Vermont Girls High School Team Stands Up For Equal Pay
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After the U.S. women’s national team won its fourth Women’s World Cup this summer they spent most of their celebratory parades and interviews discussing the gender pay gap. Women across the nation earn 79 cents for every $1 men earn and for the USWNT and female athletes everywhere, this is not acceptable. Not only did the USWNT start campaigning for its equal pay movement, but they have influenced other athletes both male and female, as well as younger generations to take a stand and help make a difference.
On Friday night, Vermont’s Burlington high school girl’s soccer players were penalized for removing their jersey tops to reveal their “Equal Pay” shirts. They were given yellow cards for their bold statement after scoring their first goal, since wearing uniforms with slogans on them in official games is against league rules. However, their statement is bigger than the game of soccer as they were given courage and strength from their role models that they follow at the professional level who are trying to change the game for younger generations. And now the younger generation is supporting the movements of the athletes they follow to use their platforms to get their voice heard on a more local level.
The Burlington girls however, originally planned on creating their own #EqualPay jerseys as part of a dress-up day at their school. After crafting the white dry-fit jerseys, the girls decided to use the project as a way to get the word out on the wage gap and follow in the footsteps of their heroes on the USWNT.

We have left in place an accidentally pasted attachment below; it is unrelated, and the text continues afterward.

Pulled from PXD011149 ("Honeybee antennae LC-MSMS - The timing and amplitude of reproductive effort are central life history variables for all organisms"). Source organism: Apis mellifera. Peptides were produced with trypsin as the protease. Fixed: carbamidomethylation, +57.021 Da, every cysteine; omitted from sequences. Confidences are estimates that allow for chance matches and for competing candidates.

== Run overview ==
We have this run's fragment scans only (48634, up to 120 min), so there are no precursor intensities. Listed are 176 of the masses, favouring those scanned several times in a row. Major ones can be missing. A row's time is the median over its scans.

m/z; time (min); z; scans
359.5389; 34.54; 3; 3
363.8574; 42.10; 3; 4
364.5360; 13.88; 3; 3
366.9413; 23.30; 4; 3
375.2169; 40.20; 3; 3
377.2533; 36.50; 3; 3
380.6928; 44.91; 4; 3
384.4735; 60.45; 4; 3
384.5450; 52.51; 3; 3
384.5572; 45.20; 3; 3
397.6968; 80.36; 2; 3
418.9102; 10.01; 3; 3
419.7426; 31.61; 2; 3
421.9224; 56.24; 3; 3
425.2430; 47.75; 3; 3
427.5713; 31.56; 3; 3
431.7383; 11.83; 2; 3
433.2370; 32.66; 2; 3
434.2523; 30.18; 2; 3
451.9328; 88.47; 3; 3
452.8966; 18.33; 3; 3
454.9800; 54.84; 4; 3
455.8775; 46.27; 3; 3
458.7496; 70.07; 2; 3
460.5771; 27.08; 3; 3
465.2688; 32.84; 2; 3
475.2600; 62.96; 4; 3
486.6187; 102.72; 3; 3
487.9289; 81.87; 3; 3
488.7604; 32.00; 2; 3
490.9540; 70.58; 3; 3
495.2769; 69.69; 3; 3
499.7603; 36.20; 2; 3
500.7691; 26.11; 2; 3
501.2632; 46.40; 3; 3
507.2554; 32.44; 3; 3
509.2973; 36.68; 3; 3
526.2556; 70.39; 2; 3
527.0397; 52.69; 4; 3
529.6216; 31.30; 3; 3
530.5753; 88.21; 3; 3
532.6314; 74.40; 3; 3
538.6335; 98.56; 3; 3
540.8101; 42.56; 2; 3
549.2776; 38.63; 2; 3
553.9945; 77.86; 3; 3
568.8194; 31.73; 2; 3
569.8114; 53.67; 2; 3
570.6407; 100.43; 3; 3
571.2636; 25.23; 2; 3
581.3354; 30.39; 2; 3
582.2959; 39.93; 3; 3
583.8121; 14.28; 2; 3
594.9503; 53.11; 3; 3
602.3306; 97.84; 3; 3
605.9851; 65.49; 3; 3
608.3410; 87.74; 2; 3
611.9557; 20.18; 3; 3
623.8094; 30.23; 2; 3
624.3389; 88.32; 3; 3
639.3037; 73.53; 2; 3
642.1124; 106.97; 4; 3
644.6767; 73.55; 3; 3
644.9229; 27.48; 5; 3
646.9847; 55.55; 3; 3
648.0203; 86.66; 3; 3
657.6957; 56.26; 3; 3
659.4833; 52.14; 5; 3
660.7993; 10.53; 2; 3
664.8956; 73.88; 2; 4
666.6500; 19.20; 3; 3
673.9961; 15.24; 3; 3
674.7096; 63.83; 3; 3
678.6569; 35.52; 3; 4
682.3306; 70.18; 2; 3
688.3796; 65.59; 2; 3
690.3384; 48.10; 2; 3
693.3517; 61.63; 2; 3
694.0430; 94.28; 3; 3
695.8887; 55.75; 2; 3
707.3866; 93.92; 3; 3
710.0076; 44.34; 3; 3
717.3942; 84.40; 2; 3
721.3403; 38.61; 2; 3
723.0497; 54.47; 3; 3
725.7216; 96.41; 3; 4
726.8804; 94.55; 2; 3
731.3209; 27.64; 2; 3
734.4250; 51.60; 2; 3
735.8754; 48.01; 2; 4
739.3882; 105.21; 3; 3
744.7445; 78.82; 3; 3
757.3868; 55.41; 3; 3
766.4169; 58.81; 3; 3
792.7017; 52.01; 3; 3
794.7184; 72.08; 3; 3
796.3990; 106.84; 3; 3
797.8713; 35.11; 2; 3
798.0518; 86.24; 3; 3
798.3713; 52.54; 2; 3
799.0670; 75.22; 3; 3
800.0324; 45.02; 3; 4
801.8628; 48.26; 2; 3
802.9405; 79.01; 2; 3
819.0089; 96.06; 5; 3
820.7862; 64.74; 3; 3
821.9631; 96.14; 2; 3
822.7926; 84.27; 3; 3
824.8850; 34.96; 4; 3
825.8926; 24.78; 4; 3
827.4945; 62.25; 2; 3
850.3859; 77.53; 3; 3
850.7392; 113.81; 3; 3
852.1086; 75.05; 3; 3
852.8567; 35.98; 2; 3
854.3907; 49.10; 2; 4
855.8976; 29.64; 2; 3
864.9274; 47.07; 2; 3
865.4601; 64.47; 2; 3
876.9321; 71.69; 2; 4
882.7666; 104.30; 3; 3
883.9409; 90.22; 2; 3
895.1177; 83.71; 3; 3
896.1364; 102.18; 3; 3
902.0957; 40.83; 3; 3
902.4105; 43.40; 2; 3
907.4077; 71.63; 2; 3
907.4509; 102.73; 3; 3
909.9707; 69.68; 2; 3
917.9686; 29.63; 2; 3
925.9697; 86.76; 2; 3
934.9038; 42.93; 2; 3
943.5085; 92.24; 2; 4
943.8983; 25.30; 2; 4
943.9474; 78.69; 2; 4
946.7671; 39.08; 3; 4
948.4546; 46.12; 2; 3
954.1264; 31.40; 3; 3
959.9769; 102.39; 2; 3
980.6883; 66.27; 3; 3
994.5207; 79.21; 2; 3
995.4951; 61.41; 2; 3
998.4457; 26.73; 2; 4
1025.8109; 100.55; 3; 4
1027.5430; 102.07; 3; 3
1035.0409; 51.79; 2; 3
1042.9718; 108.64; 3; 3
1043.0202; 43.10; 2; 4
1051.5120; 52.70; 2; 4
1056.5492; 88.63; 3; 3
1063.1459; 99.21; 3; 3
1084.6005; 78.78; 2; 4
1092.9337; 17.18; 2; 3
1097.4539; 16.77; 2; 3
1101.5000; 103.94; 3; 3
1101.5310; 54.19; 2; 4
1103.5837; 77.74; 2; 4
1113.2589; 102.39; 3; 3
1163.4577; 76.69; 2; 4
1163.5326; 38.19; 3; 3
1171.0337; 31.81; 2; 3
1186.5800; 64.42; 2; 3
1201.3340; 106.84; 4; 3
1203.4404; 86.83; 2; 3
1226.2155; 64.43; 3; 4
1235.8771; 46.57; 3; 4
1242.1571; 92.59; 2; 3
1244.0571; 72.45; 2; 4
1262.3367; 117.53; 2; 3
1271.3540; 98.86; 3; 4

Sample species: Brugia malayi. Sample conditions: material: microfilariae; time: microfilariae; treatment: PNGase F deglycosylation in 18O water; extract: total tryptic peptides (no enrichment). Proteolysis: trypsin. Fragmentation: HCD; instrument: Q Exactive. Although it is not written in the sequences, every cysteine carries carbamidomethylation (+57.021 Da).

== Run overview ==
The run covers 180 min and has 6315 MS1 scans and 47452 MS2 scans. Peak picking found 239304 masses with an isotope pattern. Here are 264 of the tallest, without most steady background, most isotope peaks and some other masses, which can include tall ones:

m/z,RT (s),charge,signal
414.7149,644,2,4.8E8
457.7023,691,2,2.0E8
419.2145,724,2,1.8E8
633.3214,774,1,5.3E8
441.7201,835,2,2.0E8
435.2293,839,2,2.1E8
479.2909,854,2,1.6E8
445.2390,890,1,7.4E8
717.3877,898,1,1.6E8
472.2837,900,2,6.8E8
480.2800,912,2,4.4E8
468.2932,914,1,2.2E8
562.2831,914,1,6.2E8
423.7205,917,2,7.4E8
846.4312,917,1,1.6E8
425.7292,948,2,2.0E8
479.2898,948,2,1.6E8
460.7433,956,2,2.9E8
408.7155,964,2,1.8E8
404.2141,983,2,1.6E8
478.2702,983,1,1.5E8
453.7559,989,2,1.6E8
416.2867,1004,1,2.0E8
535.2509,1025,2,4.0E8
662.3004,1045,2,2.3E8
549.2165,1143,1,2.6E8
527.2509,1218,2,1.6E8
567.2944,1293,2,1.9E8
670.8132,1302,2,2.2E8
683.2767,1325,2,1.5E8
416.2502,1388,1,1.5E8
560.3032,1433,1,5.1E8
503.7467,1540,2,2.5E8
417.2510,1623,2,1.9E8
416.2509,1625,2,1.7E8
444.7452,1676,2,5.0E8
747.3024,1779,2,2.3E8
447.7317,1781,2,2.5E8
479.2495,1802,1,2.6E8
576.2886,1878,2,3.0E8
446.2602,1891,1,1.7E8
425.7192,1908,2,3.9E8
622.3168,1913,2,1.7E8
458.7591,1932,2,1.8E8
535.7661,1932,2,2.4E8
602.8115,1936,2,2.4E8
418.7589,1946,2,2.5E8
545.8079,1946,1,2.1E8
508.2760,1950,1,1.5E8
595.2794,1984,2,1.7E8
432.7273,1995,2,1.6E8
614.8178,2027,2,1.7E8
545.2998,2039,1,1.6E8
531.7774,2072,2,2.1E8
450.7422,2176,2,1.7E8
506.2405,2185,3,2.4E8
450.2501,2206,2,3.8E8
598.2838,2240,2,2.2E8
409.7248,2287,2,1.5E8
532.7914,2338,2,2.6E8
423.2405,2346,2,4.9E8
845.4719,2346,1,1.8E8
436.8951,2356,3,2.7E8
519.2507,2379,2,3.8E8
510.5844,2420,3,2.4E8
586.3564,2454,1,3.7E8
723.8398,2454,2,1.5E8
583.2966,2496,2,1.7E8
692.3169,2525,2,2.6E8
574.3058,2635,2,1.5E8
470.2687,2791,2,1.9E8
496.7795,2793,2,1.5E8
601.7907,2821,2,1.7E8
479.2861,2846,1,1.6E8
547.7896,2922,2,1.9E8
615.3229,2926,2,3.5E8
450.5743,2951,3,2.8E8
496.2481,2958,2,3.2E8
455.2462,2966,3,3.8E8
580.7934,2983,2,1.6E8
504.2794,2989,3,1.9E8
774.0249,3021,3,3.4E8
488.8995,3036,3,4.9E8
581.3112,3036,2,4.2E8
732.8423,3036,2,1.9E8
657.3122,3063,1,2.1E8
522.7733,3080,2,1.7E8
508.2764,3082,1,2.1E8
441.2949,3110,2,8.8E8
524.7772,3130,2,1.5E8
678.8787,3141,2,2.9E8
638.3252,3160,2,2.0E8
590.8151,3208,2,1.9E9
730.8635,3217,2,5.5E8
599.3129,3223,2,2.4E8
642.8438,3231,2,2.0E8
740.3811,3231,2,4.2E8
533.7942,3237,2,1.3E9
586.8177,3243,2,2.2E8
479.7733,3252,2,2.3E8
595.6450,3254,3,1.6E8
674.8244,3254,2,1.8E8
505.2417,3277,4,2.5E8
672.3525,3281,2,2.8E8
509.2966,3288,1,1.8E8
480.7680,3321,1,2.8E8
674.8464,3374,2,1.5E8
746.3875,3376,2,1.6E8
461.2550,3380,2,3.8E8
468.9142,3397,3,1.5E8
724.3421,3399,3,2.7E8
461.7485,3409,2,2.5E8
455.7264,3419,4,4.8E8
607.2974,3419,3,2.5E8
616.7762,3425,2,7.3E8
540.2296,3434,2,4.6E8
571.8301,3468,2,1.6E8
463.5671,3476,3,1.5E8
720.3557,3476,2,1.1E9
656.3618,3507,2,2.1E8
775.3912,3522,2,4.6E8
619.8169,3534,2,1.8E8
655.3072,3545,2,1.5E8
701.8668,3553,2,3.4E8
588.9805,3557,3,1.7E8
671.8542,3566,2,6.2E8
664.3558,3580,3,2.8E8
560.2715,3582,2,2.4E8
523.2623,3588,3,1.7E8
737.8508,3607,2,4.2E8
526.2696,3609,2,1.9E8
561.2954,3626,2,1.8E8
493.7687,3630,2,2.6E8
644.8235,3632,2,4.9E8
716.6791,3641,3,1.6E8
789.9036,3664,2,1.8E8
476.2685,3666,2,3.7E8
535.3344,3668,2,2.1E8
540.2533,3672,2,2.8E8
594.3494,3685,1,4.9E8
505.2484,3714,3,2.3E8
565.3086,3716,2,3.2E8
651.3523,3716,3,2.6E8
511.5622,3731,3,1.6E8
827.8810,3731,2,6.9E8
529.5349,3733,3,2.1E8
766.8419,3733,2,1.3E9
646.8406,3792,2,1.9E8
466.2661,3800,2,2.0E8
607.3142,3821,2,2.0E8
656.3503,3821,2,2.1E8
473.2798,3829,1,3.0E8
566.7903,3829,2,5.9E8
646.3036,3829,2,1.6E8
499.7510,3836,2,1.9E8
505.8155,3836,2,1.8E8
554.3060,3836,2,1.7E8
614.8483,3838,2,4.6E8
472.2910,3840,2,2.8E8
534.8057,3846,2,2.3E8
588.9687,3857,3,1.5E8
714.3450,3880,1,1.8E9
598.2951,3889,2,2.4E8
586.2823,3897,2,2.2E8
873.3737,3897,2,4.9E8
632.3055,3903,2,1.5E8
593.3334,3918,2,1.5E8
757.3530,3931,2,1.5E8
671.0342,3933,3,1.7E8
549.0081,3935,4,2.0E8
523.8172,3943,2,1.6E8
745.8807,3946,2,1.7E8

Not only did they use their voice as athletes to take a stand on an ongoing issue, they have also decided to sell their #EqualPay shirts, which have had more than 700 orders, including an additional $4.80 for male customers to represent closing the wage gap. Profits will go toward the Greater Burlington Girls Soccer League to increase access to youth sports.
Regardless of what people think, these girls made a powerful statement that immediately gained attention and have increased the support of equal pay across all sports by all genders. The Burlington boys soccer team and even the referee that gave them yellow cards bought equal pay shirts to show their support, not to mention acknowledgement from USWNT legend Brandi Chastain and several news show appearences.
— Brandi Chastain (@brandichastain) October 19, 2019
Athletes in all sports should be paid equally for doing the same job and that is the tea.
A Vermont high school girls soccer team received a penalty for unsportsmanshiplike conduct for ‘equal pay’ T-shirts after the girls removed their uniform tops to reveal them during a game. @KayleeHartung has the story. https://t.co/dLTaQpPsB3 pic.twitter.com/FptupmZUb3— Good Morning America (@GMA) October 20, 2019